HomeOpinion & AnalysisColumnistsGrace has lots to learn

Grace has lots to learn


PRESIDENT Robert Mugabe’s wife Grace’s entry into fulltime politics has sent some tremors, not only within the ruling Zanu PF party, but also among the country’s citizens.

NewsDay Editorial

Her elevation with endorsements from across the Zanu PF structures painted a picture of a united party. Party leaders fell over each other saying her elevation would stem factionalism and unite the fractitious political party.

For the record, Zimbabweans are not against Grace’s entrance into politics. They respect her choices, Zanu PF and those who have made their choice to be led by her.

The country’s governance charter is clear that people have the freedom to make political choices. This right should not only be enjoyed by a few, but everyone of the country’s citizenry.

But less than two weeks after her grand entrance into the political fray, Grace has shown her true colours — dictatorial tendencies — such that even those that schemed her entry into politics could be rethinking their strategy going forward.

On Thursday, the First Lady showed her undemocratic credentials while addressing Zanu PF youths. She claimed she was above ruling party rules and would not be shackled in her quest to accumulate wealth.

This could imply that even the country’s Constitution might not stop her as she was above the law yet she feigned support for the poor.

It was also with regret that she issued threats against the party members and the savage attack on the person of Deputy minister of Justice Fortune Chasi and others perceived as opponents is clear testimony that she could even be worse.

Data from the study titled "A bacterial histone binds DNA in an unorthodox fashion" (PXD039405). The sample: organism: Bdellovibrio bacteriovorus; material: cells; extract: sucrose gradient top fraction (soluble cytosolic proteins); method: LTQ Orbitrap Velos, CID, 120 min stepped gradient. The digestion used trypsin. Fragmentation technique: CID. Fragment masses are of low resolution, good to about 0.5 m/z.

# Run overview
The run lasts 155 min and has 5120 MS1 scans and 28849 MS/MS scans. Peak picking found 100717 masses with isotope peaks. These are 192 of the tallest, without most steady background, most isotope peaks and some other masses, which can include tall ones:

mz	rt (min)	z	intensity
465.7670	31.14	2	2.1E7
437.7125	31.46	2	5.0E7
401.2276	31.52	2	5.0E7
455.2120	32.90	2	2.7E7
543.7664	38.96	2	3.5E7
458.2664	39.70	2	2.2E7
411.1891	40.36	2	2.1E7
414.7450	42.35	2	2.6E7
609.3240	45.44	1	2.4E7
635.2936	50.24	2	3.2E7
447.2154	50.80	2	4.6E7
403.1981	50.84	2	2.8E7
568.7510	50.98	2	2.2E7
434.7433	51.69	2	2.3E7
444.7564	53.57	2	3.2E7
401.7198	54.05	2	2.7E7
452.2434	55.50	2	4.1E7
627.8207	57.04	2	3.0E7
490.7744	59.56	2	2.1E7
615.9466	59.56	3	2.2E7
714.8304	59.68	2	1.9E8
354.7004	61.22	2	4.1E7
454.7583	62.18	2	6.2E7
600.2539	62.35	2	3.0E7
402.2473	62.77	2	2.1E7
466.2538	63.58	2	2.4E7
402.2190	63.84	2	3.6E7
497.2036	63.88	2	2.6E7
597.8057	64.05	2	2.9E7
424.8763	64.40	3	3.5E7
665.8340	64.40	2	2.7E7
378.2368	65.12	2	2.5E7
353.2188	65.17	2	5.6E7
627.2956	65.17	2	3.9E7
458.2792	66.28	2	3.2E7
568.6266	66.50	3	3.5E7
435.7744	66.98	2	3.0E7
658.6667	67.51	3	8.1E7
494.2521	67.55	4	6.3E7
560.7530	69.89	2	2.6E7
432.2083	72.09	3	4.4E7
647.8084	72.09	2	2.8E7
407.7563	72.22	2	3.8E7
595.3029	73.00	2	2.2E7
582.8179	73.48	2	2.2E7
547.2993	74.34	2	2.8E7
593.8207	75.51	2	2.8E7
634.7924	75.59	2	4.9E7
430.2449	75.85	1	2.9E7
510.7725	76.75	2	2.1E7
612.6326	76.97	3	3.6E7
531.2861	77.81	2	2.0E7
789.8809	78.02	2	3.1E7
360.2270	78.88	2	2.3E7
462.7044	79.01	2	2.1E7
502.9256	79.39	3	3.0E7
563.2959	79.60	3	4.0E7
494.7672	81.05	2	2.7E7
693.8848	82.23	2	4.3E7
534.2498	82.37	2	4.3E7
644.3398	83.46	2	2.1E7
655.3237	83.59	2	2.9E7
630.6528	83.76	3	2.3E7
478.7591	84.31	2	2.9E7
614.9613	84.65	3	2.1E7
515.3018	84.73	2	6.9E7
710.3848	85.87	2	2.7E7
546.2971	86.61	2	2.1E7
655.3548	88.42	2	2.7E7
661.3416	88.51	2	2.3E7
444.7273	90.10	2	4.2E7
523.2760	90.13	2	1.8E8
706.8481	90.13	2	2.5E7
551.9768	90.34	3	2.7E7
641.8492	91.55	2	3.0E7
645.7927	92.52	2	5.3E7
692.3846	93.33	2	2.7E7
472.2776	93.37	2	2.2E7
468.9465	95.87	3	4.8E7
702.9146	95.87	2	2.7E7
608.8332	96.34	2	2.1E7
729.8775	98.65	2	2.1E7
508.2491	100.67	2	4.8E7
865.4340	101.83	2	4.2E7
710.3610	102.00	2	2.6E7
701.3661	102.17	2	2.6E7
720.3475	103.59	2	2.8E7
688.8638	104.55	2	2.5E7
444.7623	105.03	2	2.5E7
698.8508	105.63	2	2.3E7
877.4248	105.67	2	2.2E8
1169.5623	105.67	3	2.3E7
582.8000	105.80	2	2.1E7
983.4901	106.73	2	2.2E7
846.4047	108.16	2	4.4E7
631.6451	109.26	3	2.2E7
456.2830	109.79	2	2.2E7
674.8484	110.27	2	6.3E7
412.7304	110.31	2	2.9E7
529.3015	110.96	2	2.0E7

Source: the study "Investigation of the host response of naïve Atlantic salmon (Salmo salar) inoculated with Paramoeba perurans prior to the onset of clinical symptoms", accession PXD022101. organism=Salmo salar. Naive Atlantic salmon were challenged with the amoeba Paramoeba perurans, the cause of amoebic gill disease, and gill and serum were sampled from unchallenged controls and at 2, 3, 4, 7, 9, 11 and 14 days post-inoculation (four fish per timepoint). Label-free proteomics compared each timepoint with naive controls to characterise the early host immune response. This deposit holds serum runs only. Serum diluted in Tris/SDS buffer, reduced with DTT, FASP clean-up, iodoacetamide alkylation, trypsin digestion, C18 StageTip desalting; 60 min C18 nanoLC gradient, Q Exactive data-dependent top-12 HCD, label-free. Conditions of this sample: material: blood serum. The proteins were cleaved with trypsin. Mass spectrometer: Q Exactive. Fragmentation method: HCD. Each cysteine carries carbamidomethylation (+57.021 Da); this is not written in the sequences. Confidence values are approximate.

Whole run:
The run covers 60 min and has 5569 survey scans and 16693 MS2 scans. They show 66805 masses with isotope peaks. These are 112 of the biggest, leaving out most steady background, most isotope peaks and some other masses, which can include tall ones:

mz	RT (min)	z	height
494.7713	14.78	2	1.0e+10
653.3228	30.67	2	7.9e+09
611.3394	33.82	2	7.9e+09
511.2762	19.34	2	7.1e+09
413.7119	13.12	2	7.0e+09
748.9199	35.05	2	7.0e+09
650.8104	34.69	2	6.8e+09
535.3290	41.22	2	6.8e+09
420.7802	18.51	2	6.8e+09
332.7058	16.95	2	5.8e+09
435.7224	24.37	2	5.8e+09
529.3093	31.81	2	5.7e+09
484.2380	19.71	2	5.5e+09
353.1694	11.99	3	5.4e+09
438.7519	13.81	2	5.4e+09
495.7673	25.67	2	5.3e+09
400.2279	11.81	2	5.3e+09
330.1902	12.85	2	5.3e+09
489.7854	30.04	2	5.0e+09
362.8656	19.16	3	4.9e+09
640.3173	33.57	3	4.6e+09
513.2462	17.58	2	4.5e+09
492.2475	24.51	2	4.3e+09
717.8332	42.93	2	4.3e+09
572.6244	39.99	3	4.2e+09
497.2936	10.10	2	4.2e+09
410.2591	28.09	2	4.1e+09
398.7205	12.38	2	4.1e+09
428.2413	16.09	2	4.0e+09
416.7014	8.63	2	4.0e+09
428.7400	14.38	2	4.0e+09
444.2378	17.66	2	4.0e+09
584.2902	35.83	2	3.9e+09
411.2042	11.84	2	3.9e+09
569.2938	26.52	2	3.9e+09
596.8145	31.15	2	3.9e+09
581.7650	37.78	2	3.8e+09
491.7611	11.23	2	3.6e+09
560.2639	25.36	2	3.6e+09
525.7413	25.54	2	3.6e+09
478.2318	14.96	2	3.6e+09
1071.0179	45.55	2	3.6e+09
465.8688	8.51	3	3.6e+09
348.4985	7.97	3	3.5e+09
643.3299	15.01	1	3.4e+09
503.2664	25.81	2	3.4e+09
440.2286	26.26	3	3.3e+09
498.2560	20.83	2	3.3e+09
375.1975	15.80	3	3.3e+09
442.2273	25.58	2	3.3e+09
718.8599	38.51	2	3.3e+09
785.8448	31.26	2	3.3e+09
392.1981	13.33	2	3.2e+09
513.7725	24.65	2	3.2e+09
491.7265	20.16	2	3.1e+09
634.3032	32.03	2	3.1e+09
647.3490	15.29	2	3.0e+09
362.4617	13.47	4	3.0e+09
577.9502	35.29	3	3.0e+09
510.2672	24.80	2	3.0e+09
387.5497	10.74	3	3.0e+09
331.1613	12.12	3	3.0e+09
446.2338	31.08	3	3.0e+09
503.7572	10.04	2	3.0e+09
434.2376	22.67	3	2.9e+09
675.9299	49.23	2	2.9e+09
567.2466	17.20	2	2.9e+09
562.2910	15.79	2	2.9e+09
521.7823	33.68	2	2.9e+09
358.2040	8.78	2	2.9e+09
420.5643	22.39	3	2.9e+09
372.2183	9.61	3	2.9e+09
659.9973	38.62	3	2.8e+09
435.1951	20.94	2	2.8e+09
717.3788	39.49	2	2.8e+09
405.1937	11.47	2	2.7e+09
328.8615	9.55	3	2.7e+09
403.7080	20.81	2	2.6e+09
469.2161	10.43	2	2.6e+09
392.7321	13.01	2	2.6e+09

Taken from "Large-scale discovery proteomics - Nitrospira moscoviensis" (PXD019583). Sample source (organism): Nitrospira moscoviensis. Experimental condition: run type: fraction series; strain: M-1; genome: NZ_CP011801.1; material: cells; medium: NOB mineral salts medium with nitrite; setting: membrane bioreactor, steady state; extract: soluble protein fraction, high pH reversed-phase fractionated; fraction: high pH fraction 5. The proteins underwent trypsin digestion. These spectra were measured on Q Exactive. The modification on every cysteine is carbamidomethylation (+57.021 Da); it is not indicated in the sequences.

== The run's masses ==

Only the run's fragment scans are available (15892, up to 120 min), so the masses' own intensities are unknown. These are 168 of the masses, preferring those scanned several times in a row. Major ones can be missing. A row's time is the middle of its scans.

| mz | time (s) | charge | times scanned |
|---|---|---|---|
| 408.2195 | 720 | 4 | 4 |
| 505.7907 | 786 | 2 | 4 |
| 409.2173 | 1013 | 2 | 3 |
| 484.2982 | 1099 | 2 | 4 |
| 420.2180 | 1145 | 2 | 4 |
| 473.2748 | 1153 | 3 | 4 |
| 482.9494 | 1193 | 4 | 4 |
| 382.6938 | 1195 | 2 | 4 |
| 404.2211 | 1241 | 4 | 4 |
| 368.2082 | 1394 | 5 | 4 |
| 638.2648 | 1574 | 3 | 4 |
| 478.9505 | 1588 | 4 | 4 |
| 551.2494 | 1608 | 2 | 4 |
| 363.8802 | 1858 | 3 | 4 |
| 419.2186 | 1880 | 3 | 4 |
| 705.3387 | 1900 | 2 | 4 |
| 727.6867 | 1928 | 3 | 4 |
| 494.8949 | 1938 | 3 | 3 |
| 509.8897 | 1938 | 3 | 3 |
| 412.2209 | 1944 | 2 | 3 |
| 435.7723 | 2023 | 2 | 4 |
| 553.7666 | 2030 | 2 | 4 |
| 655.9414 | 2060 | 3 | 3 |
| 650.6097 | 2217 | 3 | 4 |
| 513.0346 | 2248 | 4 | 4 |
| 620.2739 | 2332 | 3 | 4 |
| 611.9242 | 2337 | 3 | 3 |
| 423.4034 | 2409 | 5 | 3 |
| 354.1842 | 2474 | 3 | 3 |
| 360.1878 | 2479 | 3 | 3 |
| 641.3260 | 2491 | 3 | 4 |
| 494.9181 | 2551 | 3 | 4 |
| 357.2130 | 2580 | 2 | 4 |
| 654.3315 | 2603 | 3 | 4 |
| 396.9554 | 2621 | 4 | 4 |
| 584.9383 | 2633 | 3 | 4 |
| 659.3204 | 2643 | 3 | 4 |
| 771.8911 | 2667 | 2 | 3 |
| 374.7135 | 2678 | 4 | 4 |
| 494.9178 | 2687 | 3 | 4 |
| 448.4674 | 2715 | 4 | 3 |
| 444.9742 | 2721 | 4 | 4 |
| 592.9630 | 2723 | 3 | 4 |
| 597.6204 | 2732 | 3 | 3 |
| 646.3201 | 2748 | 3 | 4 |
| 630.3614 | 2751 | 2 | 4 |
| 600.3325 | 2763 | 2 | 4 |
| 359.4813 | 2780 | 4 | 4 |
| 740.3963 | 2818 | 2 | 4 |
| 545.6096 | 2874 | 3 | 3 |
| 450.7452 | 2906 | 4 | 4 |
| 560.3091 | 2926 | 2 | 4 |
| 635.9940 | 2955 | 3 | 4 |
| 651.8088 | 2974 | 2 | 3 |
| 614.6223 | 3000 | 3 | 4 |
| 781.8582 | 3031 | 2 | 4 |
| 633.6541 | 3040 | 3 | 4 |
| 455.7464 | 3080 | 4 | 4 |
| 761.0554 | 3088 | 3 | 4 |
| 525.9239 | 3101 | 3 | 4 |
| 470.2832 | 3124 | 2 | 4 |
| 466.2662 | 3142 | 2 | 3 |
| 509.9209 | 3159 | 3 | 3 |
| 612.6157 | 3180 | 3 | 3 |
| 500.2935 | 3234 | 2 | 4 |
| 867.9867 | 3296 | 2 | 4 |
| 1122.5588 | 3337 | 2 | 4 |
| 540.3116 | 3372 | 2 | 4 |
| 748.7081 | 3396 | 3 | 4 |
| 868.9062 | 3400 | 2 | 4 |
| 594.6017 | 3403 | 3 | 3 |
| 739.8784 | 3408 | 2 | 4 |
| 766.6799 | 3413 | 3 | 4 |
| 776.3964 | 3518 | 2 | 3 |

She boldly declared: “My time has come to show the people what I am made of.”

Grace also said she was a “bouncer” and a “force to reckon with”.
It gets the country worried that she dreams that as a national leader and the President’s wife she has unfettered rights to unlimited land, opportunities and resources in the country at the expense of other citizens.

The government policy is clear that “one man one farm”, but Grace thinks that that does not apply to her because of her personal status as boldly declared anybody not supporting her moves out to enrich herself was an enemy.

It is on record that Grace now has four properties in her name since the 2000 chaotic fast track land reform programme. She has not hesitated to have other land occupiers moved to create room for her once she declares her interest.

No, Grace, Zimbabweans are peace-lovers and she must exercise restraint and push the agenda of the majority poor Zimbabweans who are struggling to make ends meet as the economy her husband has presided over the last 34years is on a free-fall.

Just by that her leadership qualities, despite her public declarations, is an antithesis to Mugabe since independence.

Mugabe is humble and has never publicly thought that he is better than any other citizen neither has he publicly used his political clout to unashamedly accumulate obscene national wealth.

It is hoped that Grace will her use her precious time with Mugabe to learn how to lead a nation. The country is even surprised that after many years by Mugabe’s side, she has not learnt a thing. We doubt if Mugabe is proud of her public declarations to the contrary. Perhaps she needs some more mentoring time.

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